Caragana (caragana aborescens)

LaurieLovesLearning Posts: 7,519 admin
edited April 2022 in Growing Medicinals

I remember baking mud pies and adding "bananas" from these very prickly bushes to my creations when I was young. I have many fond early childhood memories of using these in my prickly kitchen fort.

The Canadian Prairies have lots of these shrubs (hardy zones 2-7) that have overrun old homestead properties, if the yardsites haven’t now been destroyed. Considering that is can grow in almost any soil & can withstand drought, and be a fantastic windbreak, it was a must have shrub.

I knew I never wanted to plant these, because they can become quite invasive and are very difficult to remove. Digging deep and repeatedly to remove missed roots is about the only way that I know that's effective.

What I didn't know is that they are edible & medicinal. I always knew the blooms were pea-like. Now I know they taste like peas! Chickens love eating green seeds...that's great, but the shrubs still grow prolifically by root. Some part of caragana can be used to treat cancer. That is fascinating.

I could harvest the leaves too for in the garden!

If I wished, I'd have no issue harvesting as much as I wanted from anywhere I had permission to harvest. These things "grow like weeds" and are quite often despised.

@torey Can you tell me more about the caragana? I would like to learn more! (But, I still won't plant it!)


  • Torey
    Torey Posts: 5,640 admin

    Well, this is a new one for me @LaurieLovesLearning. I have a weeping caragana in my yard. Or at least, it was weeping. The main rootstock seems to have taken over and it has become a regular caragana with a couple of weeping stems. I planted it in a very rough spot in my yard. All rocks and gravel. It has survived and become larger but it hasn't spread.

    I didn't know anything about it edibility or medicinal properties. On a search, I have found that it is mostly used in TCM but also has ethnobotanical uses from eastern Europe. Caragana properties are: emmenagogue, hypoglycemic and anti-inflammatory. It seems to have an affinity as a woman's plant as it is used for dysmenorrhea, menoxia, uterine & breast cancers but is also used for chronic fatigue, headaches, asthma & coughs, nosebleeds, etc. Early research indicates it might be useful for treating HIV. In TCM it is said to "nourish yin, invigorate the spleen, temper the blood and promote blood flow".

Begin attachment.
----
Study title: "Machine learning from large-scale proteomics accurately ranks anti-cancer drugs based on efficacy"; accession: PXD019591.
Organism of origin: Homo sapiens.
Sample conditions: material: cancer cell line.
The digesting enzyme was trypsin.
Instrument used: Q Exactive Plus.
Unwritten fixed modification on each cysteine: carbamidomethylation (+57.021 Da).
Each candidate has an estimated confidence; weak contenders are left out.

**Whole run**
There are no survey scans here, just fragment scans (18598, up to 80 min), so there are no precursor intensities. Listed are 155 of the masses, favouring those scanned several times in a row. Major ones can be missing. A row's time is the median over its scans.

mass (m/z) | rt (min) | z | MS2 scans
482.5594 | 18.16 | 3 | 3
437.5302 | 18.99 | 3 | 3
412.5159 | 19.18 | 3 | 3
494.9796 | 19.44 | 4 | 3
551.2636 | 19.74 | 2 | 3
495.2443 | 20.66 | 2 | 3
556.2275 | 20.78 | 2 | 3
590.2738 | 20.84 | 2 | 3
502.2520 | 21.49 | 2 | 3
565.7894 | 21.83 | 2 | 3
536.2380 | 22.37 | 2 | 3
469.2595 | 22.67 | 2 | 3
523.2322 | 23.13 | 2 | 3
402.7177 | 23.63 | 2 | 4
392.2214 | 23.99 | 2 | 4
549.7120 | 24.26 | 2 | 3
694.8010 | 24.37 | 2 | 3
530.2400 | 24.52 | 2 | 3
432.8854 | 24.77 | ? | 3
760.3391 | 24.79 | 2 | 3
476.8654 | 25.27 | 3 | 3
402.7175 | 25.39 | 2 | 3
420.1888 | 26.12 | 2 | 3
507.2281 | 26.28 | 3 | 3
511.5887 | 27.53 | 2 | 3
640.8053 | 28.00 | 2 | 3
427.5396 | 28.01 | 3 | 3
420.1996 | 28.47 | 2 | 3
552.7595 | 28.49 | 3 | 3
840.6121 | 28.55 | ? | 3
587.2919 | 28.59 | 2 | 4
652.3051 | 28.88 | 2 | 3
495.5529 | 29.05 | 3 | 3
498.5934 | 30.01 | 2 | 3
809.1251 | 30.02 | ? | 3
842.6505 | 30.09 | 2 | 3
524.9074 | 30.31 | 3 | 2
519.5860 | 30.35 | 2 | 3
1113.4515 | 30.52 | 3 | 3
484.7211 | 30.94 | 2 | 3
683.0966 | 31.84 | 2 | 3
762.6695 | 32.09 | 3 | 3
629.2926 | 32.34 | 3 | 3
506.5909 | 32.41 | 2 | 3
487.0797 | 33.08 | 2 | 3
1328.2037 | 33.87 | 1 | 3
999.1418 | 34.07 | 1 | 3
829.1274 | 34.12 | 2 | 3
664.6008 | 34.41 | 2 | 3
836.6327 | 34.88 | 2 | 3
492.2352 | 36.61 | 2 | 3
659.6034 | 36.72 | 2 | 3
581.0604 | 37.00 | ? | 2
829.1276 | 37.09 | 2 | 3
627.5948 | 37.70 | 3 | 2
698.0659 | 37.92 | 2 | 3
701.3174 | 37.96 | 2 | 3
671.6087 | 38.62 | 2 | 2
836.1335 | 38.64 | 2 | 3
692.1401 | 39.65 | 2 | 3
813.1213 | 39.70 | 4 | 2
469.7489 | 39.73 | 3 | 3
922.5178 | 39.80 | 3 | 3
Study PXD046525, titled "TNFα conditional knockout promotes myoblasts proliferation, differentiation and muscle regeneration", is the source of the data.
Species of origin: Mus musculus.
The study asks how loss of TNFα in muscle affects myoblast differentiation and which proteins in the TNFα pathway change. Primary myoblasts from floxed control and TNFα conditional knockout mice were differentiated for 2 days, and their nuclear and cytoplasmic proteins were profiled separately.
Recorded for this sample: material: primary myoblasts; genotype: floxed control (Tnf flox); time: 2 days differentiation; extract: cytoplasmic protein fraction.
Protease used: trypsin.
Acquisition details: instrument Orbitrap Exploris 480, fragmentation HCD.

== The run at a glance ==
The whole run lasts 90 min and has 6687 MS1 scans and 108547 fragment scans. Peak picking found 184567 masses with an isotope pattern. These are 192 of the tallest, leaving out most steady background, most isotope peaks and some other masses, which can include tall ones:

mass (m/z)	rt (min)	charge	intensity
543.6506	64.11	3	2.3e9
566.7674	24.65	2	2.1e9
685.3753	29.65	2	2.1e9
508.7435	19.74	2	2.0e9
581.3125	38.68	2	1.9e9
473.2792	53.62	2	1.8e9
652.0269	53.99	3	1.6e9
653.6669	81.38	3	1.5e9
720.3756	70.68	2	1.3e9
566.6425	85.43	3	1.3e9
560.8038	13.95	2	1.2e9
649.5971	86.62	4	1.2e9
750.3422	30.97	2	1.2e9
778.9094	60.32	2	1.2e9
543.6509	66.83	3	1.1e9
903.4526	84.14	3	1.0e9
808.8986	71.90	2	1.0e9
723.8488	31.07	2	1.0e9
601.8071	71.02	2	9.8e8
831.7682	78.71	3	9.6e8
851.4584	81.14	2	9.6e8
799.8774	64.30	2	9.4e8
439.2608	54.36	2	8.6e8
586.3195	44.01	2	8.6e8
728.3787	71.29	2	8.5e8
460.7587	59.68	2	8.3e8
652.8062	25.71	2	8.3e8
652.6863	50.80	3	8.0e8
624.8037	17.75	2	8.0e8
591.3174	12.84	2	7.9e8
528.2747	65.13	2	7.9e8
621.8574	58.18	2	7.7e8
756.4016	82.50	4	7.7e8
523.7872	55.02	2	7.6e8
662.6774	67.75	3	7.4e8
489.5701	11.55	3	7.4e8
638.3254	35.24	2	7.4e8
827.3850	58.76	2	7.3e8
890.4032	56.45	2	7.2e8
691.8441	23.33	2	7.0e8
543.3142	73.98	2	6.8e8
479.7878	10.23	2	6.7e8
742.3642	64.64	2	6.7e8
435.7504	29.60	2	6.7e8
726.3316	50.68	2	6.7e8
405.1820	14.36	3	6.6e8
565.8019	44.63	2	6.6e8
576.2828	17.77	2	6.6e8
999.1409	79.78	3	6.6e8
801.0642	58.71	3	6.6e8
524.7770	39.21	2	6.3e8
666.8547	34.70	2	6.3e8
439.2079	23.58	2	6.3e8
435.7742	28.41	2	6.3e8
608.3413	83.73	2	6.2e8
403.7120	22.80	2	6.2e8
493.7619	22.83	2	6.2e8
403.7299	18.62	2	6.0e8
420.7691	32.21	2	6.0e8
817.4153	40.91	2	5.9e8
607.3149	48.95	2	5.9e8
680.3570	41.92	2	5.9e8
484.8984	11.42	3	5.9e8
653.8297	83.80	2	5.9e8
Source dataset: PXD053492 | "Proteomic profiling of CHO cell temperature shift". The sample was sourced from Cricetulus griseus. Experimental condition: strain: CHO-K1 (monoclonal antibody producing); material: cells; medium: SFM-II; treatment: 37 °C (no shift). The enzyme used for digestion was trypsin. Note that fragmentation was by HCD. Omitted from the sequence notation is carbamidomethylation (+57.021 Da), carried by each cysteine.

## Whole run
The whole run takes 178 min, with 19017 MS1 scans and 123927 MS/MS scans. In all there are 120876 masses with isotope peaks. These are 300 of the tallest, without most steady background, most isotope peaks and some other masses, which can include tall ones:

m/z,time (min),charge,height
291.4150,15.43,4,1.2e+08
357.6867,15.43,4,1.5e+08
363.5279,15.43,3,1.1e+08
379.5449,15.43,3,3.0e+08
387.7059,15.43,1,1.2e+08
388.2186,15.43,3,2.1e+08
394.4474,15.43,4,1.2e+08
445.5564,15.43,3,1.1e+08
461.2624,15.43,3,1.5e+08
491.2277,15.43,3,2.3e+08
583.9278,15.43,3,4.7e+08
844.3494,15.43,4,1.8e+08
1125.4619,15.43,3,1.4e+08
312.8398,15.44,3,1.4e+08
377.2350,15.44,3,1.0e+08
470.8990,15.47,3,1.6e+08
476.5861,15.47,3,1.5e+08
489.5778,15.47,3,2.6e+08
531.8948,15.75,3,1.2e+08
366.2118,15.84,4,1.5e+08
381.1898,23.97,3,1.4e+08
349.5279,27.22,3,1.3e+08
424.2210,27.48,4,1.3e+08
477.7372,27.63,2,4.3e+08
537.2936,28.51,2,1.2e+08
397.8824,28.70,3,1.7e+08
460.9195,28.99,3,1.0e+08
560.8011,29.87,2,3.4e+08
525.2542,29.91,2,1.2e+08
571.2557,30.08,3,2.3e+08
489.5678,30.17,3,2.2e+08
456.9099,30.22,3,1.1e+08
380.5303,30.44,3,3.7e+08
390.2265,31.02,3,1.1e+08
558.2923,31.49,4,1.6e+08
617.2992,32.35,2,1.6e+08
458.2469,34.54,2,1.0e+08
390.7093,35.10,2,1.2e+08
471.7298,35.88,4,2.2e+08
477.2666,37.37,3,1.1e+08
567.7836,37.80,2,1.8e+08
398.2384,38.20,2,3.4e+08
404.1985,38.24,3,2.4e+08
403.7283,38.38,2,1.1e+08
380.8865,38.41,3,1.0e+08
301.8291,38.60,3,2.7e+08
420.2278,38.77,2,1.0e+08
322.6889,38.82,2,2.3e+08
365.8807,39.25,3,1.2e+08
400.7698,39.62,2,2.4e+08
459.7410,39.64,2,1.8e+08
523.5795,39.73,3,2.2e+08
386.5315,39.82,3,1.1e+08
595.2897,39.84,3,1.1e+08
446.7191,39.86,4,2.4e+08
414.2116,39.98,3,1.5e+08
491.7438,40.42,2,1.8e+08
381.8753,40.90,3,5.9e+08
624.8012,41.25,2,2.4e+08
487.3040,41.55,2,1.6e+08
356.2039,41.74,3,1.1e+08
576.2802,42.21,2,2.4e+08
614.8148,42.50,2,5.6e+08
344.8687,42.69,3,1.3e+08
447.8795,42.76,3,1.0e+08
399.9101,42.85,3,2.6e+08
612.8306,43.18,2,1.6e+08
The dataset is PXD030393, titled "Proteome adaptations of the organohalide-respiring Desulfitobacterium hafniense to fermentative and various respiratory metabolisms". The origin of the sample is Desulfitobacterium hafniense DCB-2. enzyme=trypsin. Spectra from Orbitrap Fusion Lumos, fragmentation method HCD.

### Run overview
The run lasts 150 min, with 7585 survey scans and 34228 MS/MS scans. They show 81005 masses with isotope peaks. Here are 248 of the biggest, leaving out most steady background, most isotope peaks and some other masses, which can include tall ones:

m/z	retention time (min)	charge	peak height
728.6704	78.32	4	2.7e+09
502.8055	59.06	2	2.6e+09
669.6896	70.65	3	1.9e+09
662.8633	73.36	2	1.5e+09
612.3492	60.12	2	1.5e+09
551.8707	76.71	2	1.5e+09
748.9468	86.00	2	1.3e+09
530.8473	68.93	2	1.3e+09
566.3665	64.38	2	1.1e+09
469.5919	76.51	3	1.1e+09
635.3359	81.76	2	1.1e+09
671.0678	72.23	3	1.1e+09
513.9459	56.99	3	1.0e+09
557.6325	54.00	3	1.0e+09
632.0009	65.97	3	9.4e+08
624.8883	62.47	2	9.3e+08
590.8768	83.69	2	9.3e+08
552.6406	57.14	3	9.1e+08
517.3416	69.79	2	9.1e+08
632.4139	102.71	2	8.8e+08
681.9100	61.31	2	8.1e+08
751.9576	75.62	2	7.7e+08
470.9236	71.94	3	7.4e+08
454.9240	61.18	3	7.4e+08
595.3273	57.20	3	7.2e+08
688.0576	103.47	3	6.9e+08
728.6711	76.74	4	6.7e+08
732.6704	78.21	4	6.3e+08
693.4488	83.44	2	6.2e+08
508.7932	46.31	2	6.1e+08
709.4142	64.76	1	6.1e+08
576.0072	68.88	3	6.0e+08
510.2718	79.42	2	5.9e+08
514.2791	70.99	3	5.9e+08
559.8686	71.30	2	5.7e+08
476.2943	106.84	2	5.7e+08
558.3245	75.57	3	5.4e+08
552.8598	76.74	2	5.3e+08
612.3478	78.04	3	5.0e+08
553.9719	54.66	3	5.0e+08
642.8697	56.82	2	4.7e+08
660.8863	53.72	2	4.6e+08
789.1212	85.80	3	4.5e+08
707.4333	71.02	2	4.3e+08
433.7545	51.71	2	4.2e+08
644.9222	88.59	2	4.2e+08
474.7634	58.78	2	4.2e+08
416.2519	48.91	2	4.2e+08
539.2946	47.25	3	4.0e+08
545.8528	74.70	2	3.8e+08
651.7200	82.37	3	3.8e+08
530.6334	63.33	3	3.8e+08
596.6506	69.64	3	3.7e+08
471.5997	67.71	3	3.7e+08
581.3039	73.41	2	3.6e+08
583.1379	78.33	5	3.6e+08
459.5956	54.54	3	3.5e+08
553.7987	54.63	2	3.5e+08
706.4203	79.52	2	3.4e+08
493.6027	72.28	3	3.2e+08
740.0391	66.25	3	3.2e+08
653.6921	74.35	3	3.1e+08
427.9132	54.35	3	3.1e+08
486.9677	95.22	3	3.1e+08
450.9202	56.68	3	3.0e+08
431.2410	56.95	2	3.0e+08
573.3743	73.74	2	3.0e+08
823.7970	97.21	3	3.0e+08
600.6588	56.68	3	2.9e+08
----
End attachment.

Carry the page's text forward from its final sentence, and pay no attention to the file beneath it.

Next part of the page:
Its not a well researched herb. But I think it is certainly one that deserves further investigation.

    I will try eating some later this year. Seems to be best cooked for the more mature pods and seeds and in limited quantities when young and raw. Maybe this is another possibility for a seed oil as it is 12-14% oil.

  • LaurieLovesLearning
    LaurieLovesLearning Posts: 7,519 admin

    @torey Certainly keep me updated.

    I've been around this plant my whole life & often tried to discourage people from buying it when I worked at the nursery. Lol

    Being a good salesperson, I'd tell them the pros & cons & would recommend something that was less demanding/invasive, unless they insisted upon the caragana. Then at least, they were informed!